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    Pseudocreobotra ocellata spiny flower praying mantis

    Pseudocreobotra ocellata, known as the African flower mantis or (with other species) as the spiny flower mantis, is a Flower Mantis (1.5 inches or 38 millimeters) native to Africa, ranging from Angola and South Africa in the south to Uganda in the east and Senegal in the west. It was described by the French naturalist Palisot de Beauvois in 1805.
    The adult has bold disruptive coloration in cream and green, providing effective camouflage against flowers and in damp leafy places. The male reaches 25 mm long, the female 32 mm. There are spiny projections under the abdomen, 6 in the male, 5 in the female. The wings of the male are longer and wider than the abdomen, while the female's wings are narrower than the abdomen and can only briefly sustain flight.
    Like those of Pseudocreobotra Wahlberg, the wings of P. ocellata are marked with a large brightly colored eyespot used in dramatic display to startle predators. The adults are aggressive mimics of flowers, waiting until prey approaches to grasp it with their foreleg.

    I refer to this mantis as the "Q" mantis.
    It has wing markings that resemble the letter Q.
    Like P. wahlberghii, ocellata is a beautiful flower mantis and a wonderful species.
    They are easy to care for and, if well fed, can be kept communally, ultimately breeding and laying ooths.

     1.5 inches or 38 millimetres) native to southern and eastern Africa. The adult has spiny structures on the underside of its abdomen, giving it its name. It is variable in color, typically greenish, but it can equally be yellowish, pinkish, or reddish. It has a striking spiral "9" mark on its forewings, providing a conspicuous black, green, and cream eyespot surrounded by a green patch. The hind wings are orange on the inner part and transparent on the outer part. The species is common in captivity and is easy to rear. The female lays egg cases almost three times its size.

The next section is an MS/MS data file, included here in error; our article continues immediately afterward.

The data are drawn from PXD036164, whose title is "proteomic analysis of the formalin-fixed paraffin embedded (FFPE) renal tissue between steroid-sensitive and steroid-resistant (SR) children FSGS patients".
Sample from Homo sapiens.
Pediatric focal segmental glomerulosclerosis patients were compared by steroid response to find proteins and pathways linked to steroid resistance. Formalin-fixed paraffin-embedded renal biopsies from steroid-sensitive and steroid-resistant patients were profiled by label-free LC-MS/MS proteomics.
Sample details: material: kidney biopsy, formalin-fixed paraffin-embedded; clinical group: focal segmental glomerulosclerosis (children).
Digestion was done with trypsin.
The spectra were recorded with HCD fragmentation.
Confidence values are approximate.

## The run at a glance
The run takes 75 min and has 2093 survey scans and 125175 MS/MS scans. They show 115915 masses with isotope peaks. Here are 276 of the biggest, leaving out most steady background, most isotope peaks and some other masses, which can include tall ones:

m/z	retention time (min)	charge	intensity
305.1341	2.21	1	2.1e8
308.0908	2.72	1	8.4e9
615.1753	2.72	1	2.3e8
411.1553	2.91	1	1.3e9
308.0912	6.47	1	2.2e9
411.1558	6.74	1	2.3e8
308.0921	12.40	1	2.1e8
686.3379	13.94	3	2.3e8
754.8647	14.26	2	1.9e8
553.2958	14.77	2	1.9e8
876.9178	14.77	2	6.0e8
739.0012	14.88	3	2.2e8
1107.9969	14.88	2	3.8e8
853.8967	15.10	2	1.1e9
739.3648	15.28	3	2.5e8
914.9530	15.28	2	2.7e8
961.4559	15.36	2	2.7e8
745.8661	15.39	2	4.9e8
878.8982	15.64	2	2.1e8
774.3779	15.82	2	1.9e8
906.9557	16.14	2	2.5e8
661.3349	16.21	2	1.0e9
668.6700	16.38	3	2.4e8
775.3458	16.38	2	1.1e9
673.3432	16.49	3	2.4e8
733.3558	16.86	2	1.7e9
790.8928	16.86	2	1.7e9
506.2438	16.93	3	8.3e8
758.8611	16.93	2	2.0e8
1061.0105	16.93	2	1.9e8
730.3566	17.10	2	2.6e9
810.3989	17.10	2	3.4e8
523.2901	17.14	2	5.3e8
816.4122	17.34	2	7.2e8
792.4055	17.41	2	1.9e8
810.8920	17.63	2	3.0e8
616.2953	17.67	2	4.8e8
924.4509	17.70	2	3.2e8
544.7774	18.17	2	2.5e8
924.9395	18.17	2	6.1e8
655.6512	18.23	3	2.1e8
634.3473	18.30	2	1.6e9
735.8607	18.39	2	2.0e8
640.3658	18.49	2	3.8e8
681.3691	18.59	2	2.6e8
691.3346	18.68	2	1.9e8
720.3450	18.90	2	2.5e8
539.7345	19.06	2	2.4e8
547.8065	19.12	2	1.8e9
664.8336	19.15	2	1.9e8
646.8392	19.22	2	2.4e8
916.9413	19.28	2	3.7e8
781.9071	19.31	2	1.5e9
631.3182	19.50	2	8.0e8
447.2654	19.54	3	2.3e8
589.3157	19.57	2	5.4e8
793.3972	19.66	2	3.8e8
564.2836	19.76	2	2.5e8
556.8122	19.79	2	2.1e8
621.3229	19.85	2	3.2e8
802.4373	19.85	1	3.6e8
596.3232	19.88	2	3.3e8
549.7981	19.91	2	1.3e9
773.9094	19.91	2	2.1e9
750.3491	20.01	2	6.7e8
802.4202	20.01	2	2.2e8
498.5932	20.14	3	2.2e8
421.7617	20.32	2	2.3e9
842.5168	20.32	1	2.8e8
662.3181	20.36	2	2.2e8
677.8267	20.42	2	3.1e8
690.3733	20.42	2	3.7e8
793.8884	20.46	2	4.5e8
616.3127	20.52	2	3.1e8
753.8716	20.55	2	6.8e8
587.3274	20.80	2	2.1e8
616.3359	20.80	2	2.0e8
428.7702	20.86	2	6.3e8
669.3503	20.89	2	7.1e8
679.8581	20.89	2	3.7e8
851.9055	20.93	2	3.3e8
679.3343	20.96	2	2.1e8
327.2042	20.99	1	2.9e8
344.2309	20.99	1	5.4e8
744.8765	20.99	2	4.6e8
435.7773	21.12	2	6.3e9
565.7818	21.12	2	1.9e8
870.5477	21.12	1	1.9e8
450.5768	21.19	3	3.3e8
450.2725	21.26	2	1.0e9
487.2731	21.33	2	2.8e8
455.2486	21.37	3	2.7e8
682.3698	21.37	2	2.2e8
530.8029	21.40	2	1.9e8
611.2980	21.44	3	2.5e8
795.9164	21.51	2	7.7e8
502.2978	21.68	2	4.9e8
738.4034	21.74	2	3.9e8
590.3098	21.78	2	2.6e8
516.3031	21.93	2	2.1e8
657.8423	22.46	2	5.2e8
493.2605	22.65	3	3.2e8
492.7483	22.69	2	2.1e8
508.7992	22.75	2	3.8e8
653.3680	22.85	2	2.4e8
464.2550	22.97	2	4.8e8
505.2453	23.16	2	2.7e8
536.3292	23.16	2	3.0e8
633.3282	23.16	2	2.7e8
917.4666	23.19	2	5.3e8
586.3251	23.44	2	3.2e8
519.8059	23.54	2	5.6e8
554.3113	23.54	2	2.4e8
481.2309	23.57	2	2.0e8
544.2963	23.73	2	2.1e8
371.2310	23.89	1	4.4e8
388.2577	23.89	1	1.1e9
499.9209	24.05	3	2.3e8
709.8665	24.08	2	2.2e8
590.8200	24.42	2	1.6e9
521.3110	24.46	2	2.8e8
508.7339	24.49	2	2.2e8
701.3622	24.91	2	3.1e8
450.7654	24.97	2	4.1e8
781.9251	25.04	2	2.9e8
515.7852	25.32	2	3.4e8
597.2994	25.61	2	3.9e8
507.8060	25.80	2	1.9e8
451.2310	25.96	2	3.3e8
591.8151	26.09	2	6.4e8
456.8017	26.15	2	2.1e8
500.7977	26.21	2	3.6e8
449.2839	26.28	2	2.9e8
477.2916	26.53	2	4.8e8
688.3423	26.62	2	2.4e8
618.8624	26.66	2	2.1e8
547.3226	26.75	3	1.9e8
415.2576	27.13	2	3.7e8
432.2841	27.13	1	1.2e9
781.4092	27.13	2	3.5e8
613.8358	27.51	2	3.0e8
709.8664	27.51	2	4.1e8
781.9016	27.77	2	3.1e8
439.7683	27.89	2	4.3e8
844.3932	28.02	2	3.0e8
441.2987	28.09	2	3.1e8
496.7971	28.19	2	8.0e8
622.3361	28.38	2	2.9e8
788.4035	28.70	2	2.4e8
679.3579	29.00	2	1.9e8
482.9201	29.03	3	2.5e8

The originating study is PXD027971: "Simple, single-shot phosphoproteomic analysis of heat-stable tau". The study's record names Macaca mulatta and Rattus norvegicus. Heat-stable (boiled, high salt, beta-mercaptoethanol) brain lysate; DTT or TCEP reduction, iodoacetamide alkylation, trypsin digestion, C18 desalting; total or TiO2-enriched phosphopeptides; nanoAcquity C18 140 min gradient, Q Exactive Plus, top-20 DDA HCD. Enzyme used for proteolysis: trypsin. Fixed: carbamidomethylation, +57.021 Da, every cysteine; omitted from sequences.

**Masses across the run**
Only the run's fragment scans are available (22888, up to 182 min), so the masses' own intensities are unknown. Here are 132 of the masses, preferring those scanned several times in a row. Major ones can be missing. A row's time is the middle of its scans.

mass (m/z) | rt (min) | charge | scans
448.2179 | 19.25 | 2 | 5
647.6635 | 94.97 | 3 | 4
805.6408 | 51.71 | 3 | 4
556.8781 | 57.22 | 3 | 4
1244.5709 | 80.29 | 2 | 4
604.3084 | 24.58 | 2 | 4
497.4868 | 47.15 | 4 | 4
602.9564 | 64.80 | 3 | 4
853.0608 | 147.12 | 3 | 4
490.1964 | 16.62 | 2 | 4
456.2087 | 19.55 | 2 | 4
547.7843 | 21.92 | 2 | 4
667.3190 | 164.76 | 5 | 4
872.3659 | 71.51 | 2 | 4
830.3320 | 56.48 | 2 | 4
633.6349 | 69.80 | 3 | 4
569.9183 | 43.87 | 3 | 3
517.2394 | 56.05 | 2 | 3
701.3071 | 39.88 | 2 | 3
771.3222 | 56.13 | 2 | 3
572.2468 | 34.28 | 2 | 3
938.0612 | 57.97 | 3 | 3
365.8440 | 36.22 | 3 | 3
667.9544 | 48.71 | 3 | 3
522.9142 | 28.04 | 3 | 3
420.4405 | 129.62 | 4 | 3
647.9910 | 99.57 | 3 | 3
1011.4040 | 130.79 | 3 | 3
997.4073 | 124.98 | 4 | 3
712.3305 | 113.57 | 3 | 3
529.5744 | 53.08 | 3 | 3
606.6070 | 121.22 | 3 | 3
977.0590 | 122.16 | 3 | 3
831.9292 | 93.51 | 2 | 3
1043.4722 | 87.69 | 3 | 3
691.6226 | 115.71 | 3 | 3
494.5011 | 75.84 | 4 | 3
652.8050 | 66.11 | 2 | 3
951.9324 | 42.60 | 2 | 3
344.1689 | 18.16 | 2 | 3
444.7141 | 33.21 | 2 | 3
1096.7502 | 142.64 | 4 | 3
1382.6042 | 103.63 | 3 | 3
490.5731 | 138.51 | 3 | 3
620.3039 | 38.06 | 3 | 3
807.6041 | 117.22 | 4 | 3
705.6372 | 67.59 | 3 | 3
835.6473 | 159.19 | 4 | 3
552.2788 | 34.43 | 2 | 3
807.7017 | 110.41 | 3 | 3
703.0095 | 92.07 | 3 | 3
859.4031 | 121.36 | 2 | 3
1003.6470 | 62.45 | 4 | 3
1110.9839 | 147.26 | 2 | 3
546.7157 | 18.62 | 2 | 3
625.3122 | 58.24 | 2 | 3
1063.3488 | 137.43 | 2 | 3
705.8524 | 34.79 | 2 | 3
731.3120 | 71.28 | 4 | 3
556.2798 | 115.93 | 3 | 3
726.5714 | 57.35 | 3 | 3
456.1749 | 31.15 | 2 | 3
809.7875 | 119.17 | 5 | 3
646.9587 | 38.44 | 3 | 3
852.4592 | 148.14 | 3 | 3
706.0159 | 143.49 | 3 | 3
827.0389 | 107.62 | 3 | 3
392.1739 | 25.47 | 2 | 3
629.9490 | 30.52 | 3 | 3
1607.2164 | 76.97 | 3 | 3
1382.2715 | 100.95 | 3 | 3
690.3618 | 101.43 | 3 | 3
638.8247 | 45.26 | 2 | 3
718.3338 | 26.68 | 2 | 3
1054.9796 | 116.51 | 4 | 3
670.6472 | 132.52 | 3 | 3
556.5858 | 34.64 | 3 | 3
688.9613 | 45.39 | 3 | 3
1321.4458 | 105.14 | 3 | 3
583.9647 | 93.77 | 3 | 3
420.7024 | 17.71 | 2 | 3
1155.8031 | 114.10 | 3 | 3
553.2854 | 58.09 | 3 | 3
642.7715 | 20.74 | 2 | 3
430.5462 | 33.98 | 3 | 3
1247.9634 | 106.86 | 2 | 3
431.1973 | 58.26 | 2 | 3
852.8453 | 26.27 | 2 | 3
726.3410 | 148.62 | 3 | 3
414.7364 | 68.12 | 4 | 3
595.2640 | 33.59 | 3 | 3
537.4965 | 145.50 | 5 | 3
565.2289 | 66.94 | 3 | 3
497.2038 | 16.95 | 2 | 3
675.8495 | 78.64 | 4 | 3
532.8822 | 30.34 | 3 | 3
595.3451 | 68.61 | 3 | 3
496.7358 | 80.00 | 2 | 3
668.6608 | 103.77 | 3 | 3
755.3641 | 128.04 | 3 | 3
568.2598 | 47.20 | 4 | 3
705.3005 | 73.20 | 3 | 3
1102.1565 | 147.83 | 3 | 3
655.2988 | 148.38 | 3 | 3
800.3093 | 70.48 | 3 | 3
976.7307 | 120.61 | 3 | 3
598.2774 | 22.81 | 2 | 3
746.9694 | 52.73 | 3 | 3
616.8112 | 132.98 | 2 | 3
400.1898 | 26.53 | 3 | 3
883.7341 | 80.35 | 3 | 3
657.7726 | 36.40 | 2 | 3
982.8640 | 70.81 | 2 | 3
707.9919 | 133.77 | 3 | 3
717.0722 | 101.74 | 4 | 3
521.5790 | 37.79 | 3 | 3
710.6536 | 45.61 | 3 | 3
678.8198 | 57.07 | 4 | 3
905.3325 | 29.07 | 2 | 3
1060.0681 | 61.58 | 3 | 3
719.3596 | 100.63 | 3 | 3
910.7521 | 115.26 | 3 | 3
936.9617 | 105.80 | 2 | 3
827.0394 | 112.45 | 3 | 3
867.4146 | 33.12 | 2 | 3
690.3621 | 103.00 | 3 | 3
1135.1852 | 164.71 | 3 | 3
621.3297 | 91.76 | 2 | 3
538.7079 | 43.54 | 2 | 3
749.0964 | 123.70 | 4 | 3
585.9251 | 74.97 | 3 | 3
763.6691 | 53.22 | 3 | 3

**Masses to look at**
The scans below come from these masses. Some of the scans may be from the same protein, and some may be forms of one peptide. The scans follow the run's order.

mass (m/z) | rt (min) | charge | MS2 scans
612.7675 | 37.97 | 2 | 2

Behaviour and ecology

    P. Wahlberg has a dramatic display in which it spreads its forewings, making itself appear larger and prominently displaying its eyespots to startle would-be predators. While at rest it is well camouflaged, and is a sufficiently good aggressive mimic of a flower that prey insects can attempt to pollinate it, at which moment the mantis seizes and eats them. The mantis is able to kill prey several times larger than itself. 


    Scientific name: Pseudocreobotra ocelleta 
    German Name: African Flower Mantis
    Distribution: Eastern South Africa
    Final size: males approximately 4 cm, females about 5 cm
    Temperature: Day 25 - 30 ° C, night room temperature
    Relative humidity: Tags 50 - 60%, at night to 70 - 80%
    Recommended minimum size terrariums WxDxH: 20 x 20 x 30 cm
    Aggressiveness towards conspecifics: Medium
    Difficulty: Moderate


    Number molts to the adult stage: females about 8 (adult in L9), males about 7 (adult in L8)
    Reaching maturity after molting Adult: females about 3 weeks, males about 2 weeks
    Development time in ootheca: ca. 4 weeks
    Hatching rate per ooth: up to 50 pieces


    L1 / L2: Small fruit fly Drosophila melanogaster
    L3: Large fruit fly Drosophila hydei
    L4: Large fruit fly Drosophila blue-bottle flies 
    L5 / L6: Large fruit flies Blues bottle flies
    L7 to adult: Blue bottle flies


    The African Flower Mantis is usually white-green. Occasionally, it turns white but pink or yellow, depending on how it is kept moist and what surface it sits on. Thus, it can match the color of the flowers. 

    This  Mantis will "Threat display" wings with large eyespots to deter attackers or if frightened. It of course, is harmless and so interesting to witness